Dating violence safety tips
I’m going to ask if we can add more members to the team.
Ask the victim, ‘Are you okay with me telling a counselor about this, or a favorite teacher?
Lawson discussed three general forms of abuse and gave examples of each (included below).
She says the key to identifying behavior that crosses the line is the reaction of the partner.
The basics of teen dating violence should be discussed with students early on in their time at campus and multiple times thereafter.
Let someone know your plans for the night: who you’ll be with and if plans change. If you’ve called the police, introduce yourself when they arrive. If you are harassed or attacked by the police, get their name and badge/car numbers.
The 2015 National Youth Risk Behavior Survey [2.77MB,180Pages, 508] found that nearly 12% of high school females reported physical violence and nearly 16% reported sexual violence from a dating partner in the 12 months* before they were surveyed. As teens develop emotionally, they are heavily influenced by experiences in their relationships.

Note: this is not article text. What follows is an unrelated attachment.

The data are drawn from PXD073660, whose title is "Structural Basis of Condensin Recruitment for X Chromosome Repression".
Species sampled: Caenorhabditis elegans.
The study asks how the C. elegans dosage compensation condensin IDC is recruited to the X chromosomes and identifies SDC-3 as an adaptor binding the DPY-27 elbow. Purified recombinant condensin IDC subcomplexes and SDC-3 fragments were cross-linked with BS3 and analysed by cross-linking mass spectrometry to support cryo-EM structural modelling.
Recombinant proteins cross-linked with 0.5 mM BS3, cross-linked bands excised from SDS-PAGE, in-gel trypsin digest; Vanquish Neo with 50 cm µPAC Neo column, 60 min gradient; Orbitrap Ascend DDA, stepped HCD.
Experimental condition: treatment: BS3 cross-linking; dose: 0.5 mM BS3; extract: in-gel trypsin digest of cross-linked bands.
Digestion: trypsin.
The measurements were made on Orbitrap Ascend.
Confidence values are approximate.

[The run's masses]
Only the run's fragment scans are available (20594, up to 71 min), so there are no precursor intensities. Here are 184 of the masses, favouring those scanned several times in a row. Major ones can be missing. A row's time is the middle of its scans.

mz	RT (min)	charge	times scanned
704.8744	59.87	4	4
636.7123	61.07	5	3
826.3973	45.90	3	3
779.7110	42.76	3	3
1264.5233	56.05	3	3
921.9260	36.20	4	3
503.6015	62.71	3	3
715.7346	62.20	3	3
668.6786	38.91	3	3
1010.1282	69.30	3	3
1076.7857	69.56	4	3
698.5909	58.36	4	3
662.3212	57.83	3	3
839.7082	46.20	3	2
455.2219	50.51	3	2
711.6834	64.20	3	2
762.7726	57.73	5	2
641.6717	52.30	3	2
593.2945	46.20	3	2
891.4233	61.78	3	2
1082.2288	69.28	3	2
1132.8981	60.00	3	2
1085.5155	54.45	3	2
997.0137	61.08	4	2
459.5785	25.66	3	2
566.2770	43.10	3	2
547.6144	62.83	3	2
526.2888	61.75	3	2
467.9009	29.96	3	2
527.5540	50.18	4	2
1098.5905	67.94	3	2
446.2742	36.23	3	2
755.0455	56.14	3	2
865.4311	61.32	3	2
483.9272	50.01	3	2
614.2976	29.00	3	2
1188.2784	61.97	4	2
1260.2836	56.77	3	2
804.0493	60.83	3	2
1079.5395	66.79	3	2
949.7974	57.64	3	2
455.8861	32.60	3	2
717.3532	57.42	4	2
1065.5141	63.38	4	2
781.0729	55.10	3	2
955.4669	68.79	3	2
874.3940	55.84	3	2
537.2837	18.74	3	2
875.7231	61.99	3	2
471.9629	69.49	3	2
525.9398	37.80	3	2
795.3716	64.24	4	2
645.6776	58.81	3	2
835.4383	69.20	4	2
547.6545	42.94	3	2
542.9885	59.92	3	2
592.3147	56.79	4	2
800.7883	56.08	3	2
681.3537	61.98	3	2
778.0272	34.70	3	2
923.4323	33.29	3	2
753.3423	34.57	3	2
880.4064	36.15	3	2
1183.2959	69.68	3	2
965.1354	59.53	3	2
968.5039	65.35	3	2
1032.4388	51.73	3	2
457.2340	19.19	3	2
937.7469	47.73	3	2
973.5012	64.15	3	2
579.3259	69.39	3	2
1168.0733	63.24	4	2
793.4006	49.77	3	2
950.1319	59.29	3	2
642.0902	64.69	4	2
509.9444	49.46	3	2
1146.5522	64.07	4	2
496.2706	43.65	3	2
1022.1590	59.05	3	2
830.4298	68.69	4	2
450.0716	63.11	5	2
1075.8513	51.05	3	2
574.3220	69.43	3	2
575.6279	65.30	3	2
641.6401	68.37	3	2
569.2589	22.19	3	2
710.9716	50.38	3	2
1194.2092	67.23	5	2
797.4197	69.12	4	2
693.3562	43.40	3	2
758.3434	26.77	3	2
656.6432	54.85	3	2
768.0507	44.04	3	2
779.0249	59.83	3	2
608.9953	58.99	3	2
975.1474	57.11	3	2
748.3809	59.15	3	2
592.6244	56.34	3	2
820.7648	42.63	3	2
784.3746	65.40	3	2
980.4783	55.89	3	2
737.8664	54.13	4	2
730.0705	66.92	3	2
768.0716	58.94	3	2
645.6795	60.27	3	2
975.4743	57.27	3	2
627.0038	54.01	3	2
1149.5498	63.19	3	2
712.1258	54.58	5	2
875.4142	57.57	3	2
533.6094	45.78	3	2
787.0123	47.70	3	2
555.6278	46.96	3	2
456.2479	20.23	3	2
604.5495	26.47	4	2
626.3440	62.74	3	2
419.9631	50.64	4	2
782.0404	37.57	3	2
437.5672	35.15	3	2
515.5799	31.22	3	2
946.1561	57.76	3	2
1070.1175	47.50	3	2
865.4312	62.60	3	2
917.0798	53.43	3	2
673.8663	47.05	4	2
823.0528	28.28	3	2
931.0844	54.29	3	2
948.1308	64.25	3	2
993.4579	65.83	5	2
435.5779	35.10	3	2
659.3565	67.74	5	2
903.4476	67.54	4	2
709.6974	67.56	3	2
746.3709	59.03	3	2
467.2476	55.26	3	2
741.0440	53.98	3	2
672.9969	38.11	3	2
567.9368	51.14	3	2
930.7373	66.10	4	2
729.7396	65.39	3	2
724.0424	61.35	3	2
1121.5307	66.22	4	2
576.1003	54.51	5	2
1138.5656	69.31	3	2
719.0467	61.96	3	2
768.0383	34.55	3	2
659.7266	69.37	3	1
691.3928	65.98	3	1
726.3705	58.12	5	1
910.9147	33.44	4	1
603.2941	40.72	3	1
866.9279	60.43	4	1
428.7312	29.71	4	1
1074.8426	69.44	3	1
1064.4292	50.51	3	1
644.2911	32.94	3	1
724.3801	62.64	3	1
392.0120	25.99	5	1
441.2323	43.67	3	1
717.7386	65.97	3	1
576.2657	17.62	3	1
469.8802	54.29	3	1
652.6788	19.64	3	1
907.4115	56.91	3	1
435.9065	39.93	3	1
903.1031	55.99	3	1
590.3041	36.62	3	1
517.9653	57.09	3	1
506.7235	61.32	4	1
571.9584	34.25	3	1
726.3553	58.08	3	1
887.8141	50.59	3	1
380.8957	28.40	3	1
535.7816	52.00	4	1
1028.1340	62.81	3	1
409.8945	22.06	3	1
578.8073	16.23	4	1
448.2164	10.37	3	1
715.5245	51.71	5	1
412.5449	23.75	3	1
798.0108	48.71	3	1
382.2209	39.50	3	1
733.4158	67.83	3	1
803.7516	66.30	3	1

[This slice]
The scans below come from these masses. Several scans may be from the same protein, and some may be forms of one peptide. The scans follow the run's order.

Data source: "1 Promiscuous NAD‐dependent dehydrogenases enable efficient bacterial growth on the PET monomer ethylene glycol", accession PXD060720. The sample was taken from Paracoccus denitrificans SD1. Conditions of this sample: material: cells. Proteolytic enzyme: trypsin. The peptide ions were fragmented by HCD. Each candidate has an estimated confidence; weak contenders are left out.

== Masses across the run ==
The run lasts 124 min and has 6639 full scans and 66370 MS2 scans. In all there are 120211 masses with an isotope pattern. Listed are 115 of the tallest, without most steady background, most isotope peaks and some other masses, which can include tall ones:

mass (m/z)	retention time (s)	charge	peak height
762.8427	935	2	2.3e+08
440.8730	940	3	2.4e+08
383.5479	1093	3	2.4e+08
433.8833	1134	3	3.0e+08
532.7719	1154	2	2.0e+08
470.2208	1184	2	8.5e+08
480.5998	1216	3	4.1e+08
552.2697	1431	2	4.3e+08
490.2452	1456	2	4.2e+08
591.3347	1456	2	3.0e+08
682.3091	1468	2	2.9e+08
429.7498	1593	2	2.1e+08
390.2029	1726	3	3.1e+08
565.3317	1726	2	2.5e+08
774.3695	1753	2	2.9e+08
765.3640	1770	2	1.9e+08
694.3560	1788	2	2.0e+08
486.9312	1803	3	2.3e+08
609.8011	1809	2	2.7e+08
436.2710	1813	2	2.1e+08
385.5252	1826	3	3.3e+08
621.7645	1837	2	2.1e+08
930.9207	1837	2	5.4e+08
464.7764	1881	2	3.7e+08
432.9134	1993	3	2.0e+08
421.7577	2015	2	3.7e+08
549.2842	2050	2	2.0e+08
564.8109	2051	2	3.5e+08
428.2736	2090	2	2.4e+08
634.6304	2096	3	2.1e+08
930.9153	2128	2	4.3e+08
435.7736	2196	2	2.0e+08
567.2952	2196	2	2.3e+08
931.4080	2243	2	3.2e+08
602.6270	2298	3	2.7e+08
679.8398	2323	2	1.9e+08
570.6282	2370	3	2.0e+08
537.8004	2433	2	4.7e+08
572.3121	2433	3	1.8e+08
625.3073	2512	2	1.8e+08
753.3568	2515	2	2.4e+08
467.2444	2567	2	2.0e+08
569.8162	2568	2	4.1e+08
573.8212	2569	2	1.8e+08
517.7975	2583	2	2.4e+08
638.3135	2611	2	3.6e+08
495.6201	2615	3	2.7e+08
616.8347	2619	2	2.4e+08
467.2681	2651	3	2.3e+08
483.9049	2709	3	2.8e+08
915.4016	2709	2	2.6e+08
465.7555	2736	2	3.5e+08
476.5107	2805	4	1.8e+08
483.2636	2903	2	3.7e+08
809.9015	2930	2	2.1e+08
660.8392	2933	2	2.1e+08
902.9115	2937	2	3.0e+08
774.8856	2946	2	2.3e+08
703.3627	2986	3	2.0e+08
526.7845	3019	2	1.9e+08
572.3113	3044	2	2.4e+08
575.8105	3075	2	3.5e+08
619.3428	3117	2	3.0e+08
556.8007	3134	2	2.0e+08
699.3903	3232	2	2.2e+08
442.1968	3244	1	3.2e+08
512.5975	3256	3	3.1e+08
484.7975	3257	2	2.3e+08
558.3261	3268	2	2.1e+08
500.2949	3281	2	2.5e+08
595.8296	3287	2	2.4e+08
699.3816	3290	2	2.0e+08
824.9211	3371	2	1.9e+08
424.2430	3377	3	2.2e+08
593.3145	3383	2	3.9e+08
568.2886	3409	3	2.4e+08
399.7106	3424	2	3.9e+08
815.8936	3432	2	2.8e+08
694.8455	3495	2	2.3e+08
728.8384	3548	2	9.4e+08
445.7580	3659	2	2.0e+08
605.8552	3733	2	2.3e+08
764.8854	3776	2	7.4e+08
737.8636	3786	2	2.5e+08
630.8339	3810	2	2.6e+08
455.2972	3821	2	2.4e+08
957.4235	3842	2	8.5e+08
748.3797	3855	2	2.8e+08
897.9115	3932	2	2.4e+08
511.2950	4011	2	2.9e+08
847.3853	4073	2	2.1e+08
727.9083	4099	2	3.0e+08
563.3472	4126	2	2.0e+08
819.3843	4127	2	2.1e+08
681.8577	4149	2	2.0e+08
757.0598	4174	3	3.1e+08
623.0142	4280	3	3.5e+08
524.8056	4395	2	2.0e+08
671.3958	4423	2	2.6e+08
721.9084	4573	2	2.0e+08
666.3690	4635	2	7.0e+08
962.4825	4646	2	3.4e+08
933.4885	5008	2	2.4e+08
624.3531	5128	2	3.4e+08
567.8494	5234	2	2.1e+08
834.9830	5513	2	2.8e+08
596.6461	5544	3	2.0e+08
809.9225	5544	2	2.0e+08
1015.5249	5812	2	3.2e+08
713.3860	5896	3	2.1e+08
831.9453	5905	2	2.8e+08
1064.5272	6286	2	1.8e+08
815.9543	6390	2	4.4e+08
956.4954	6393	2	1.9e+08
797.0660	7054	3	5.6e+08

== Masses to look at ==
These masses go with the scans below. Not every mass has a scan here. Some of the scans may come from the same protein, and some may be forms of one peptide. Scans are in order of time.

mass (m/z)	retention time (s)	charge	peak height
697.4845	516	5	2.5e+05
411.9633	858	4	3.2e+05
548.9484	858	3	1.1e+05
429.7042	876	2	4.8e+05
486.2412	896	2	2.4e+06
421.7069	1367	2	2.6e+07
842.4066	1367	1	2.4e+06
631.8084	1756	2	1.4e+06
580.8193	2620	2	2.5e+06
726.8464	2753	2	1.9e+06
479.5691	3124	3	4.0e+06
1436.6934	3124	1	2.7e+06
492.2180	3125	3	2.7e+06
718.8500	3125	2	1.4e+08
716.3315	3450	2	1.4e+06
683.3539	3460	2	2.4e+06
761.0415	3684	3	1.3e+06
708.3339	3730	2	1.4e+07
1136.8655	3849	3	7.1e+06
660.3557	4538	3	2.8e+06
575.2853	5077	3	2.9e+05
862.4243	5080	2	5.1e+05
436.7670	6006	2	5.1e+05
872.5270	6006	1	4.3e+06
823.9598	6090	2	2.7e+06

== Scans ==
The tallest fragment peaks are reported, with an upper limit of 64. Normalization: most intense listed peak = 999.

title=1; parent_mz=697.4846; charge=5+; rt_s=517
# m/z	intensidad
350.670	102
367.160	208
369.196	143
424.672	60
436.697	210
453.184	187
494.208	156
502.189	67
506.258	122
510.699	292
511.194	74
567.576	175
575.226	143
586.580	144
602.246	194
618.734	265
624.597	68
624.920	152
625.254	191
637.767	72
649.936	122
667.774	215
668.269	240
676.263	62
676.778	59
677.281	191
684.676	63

For high school males, more than 7% reported physical violence and about 5% reported sexual violence from a dating partner. Healthy relationship behaviors can have a positive effect on a teen’s emotional development.
Many teens do not report it because they are afraid to tell friends and family. Youth Risk Behavior Surveillance – United States, 2015.Listen to the victim’s story without judging or overly reacting.They should know they have the right to protect themselves and report the abuse.Lawson says preventing teen dating violence starts with educating your students on the nature of relationship abuse.“You won’t know on the first date you’re with an abuser,” Lawson explains.“You have to be aware of how comfortable you feel with this person each time you engage with them.
“Abusers will work hard to have a good image in the community so that when abuse is reported people will doubt the victim.